I went for my CAT Scan. The procedure was fairly straightforward. Vanessa did my intake and she was bubbly and cheerful (She's going on a cruise in 5 months, she just found out she can go for $100 dollars less than she thought, and she gets to meet people like me--what's not to be cheerful about?). She gave me the requisite forms, which I filled out and corrected. As a former teacher, it disturbs me to go to the office of professionals and receive documents with typographical errors, so I always make the corrections in the hopes that someone will 1) notice 2) care and 3) make the changes. I handed them back and went in to get my IV.
Nobody likes needles. I like them less than most. At least, I used to like them less than most people. One of the byproducts of being poked, pricked and prodded is that I have lost the fear I used to have of needles. It probably helps to have professionals who hit the vein every time, but I just don't fear them like I once did. Vanessa brought out the needle and the tourniquet, tied my arm off, inserted the needle into the vein in one professional stab and set up the tube for an IV drip.
The needle was a different system than I had seen before. They inserted the needle, then slipped it out and a flexible plastic tube remained in my arm. This enables the IV to move around without snapping the needle off in my arm while I move around in the CAT Scan.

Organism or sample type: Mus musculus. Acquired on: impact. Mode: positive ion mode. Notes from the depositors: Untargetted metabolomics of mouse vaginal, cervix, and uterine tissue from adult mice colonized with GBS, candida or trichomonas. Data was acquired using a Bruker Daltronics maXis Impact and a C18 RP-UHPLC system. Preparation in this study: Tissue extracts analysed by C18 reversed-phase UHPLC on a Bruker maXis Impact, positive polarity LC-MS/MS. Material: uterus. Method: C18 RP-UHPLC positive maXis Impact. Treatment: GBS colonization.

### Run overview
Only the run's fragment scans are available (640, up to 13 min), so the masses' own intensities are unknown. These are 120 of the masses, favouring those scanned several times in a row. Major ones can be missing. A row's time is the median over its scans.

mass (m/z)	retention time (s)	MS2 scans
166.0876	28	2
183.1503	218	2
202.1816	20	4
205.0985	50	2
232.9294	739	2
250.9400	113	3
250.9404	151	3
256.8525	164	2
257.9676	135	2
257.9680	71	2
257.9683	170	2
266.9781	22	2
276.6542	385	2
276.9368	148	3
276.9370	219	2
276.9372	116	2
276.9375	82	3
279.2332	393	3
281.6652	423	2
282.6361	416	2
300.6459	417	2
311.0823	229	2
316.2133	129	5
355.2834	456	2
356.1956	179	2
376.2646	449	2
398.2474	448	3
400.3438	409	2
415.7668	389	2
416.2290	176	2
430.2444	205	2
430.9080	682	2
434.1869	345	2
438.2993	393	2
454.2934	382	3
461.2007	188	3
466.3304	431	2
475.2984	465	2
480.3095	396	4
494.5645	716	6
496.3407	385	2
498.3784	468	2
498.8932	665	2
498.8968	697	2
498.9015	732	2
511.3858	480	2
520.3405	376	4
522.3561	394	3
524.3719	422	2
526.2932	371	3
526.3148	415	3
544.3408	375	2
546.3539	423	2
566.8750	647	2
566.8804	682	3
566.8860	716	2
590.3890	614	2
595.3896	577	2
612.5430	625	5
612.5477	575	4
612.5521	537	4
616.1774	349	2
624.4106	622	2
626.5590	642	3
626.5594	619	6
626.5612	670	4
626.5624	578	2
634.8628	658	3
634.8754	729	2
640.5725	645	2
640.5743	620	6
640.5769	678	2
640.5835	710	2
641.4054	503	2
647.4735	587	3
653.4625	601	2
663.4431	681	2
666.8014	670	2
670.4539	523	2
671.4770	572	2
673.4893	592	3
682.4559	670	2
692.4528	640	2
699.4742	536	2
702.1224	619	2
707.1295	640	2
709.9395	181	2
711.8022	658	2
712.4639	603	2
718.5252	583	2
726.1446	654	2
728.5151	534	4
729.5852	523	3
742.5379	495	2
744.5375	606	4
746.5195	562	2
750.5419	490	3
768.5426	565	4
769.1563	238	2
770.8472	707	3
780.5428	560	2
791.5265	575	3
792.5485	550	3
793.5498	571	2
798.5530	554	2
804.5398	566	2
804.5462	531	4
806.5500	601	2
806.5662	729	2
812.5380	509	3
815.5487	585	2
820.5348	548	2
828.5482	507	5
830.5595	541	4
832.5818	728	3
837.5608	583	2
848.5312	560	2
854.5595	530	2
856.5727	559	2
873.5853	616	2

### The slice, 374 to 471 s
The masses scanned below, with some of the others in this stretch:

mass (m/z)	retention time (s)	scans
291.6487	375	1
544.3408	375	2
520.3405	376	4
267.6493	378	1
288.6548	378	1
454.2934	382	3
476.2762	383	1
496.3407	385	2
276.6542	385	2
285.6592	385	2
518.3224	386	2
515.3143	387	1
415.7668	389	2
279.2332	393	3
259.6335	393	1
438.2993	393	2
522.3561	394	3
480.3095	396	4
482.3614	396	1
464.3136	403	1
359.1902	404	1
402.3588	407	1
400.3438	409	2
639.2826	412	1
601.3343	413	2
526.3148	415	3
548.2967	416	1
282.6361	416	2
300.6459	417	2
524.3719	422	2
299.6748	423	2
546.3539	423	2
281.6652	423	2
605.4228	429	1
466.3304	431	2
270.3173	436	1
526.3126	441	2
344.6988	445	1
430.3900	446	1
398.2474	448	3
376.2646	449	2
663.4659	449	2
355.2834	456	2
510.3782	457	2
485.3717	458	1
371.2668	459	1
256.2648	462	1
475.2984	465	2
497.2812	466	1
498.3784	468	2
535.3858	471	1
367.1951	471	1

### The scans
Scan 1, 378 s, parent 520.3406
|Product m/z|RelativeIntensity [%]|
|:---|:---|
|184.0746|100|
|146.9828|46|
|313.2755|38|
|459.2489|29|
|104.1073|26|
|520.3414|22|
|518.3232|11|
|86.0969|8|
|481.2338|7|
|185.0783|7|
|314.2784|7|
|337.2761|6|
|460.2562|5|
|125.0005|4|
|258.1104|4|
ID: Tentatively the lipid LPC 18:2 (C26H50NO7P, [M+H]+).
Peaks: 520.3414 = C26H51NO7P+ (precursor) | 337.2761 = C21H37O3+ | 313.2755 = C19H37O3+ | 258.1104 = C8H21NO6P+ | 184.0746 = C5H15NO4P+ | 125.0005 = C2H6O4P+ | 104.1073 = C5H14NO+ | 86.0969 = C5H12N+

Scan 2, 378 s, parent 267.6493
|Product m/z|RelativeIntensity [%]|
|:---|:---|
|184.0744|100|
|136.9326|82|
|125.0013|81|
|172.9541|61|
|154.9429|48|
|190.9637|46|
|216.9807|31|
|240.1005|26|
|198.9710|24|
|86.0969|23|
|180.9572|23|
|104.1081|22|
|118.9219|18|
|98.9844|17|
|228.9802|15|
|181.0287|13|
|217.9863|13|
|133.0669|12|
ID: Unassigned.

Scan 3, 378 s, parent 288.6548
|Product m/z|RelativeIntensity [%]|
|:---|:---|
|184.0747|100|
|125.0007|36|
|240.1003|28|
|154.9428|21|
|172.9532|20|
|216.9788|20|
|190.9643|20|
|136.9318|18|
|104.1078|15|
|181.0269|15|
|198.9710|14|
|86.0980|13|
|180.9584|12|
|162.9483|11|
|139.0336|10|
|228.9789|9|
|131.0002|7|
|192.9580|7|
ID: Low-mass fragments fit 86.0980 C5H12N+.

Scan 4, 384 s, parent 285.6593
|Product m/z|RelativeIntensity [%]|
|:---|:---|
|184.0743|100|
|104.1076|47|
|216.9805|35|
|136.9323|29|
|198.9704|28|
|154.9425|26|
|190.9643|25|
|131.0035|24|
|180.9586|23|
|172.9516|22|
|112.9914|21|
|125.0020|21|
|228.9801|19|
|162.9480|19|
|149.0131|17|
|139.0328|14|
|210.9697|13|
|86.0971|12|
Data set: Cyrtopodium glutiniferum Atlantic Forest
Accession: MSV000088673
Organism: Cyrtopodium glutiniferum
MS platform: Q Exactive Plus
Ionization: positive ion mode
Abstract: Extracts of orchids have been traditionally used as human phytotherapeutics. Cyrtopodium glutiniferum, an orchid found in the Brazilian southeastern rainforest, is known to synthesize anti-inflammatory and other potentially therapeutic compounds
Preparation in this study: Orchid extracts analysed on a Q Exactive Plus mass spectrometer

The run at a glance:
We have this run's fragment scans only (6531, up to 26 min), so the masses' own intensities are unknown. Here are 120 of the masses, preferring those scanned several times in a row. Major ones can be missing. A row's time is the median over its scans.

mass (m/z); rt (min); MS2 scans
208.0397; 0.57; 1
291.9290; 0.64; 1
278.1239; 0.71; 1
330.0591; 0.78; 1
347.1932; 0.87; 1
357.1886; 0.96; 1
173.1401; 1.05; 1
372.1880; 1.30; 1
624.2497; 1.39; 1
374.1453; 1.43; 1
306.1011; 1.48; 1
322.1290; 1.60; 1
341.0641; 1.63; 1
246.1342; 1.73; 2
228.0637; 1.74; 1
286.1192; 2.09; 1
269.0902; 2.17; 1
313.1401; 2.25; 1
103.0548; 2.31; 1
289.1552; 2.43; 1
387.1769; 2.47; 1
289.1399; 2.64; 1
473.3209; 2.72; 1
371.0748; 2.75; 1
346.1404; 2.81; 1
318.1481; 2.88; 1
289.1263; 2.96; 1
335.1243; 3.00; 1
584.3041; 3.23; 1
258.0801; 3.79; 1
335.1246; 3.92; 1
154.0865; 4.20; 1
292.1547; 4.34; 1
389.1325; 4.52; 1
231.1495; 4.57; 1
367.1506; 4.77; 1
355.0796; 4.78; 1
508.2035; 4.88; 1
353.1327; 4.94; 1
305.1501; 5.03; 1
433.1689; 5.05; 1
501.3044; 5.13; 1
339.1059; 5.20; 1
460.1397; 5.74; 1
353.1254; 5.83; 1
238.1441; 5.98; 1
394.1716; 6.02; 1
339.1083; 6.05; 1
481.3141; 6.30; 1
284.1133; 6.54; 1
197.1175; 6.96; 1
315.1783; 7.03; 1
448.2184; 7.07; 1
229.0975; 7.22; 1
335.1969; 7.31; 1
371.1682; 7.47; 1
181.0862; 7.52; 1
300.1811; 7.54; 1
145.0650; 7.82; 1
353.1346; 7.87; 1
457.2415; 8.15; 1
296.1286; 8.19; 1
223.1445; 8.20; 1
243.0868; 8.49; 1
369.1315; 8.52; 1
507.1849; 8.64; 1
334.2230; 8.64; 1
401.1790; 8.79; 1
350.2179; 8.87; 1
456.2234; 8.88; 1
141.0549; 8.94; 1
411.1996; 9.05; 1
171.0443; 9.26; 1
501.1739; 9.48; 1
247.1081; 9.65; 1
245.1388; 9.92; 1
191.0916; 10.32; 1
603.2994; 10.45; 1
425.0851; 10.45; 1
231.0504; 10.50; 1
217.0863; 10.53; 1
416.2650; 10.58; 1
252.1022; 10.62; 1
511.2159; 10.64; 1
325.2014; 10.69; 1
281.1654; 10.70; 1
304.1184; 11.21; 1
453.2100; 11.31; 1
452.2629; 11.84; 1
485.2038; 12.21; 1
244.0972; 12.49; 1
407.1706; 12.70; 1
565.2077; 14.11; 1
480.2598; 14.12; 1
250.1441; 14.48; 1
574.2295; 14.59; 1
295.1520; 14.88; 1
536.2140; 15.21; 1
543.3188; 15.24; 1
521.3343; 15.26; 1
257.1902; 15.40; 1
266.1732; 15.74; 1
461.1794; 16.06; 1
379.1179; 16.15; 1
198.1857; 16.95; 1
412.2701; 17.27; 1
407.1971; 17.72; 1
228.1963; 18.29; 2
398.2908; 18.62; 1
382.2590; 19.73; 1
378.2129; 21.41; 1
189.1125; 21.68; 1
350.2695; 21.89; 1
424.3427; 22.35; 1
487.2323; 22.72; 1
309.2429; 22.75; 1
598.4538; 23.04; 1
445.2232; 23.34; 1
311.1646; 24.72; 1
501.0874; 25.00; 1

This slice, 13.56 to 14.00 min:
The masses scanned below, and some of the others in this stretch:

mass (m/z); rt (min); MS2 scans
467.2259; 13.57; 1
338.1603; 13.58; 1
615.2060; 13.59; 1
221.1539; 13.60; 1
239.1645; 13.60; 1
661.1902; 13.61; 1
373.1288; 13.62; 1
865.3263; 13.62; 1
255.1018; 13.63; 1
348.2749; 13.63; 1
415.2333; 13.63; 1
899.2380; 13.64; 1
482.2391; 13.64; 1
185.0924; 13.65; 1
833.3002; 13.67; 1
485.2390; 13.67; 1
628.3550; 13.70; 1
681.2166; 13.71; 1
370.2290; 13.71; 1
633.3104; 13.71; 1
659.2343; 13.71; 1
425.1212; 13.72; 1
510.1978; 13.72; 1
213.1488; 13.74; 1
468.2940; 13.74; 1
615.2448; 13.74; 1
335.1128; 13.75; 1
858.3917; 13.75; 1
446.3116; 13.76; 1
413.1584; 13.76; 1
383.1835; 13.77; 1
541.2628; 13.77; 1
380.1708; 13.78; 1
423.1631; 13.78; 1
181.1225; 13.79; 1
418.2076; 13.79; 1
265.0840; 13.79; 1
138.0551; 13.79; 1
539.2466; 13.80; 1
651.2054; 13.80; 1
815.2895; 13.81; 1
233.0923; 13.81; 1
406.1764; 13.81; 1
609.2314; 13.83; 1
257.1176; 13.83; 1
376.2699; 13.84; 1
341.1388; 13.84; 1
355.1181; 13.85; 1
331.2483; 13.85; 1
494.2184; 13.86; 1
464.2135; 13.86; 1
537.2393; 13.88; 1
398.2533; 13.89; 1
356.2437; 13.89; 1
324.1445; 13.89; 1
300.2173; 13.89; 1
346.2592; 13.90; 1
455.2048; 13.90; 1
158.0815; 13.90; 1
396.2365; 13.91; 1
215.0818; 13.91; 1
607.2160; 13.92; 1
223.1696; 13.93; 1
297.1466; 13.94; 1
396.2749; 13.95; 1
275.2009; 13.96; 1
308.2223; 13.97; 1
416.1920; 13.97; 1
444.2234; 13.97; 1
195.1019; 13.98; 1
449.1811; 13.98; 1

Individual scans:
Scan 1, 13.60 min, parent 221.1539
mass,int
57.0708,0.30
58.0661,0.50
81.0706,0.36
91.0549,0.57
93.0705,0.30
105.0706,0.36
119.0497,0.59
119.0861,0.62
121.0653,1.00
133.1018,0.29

Next, I went into the CAT Scan room, where Stephanie was waiting. She was a charming, attractive woman with a warm demeanor and a nice laugh; I like her immediately (Note to single guys--while I don't recommend testicular cancer as a way to meet women, I have noticed A LOT of pretty, single women in the health field. Bonus: they're extremely smart, too!). Then, she asked me to drop the trousers to my knees (one more thing that no longer makes me nervous at all), get up on a table and lie down. The table was in front of a large, 8 foot machine that looks like a doughnut. I quickly deduced they would raise (high the table, Carpenters...20 extra credit points if you can name the reference) and feed me through the hole in the doughnut.
First, they did, indeed, raise me up and feed me through the hole. Stephanie took a series of images with no IV drip in my arm. I was asked to inhale, hold my breath and wait while the machine operated. The breath holds lasted for periods between 5 seconds and 35 seconds. The machine whirred to life, and a little disc spun on the inside of the doughnut, taking the pictures.
When she came back in to the room, Stephanie told me she and Vanessa were cracking up that I made corrections on the forms in the waiting room of the office. She also appreciated the corrections, and said she will work to make sure they are made. I like her even more.
Second, she pulled me out of the hole, then inserted my IV and began the process again. The IV dripped Barium into my system, a dye that filled in around my organs, allowing the machine to take pictures of the areas of contrast where the dye did and did not not fill in. I felt warm and fuzzy all over, a very comfortable feeling. I got put into the chamber and was again asked to hold my breath for various lengths of time, this time between 5 seconds and almost a minute.
Then, it was over. Stephanie came back in, told me I was done and that she will forward the results to Dr. Wenger's office, which works because I am due for an appointment there in a week and a half. Hopefully, my results will be more conclusive that this:
She also said she was impressed I was able to hold my breath for the entire period of the longer scans. One more advantage of being in good shape.
Interestingly, there seems to be no shortage of CAT Scan humor (humour to my International friends). Perhaps THIS and THIS are examples of why Vanessa and Stephanie were in such a good mood.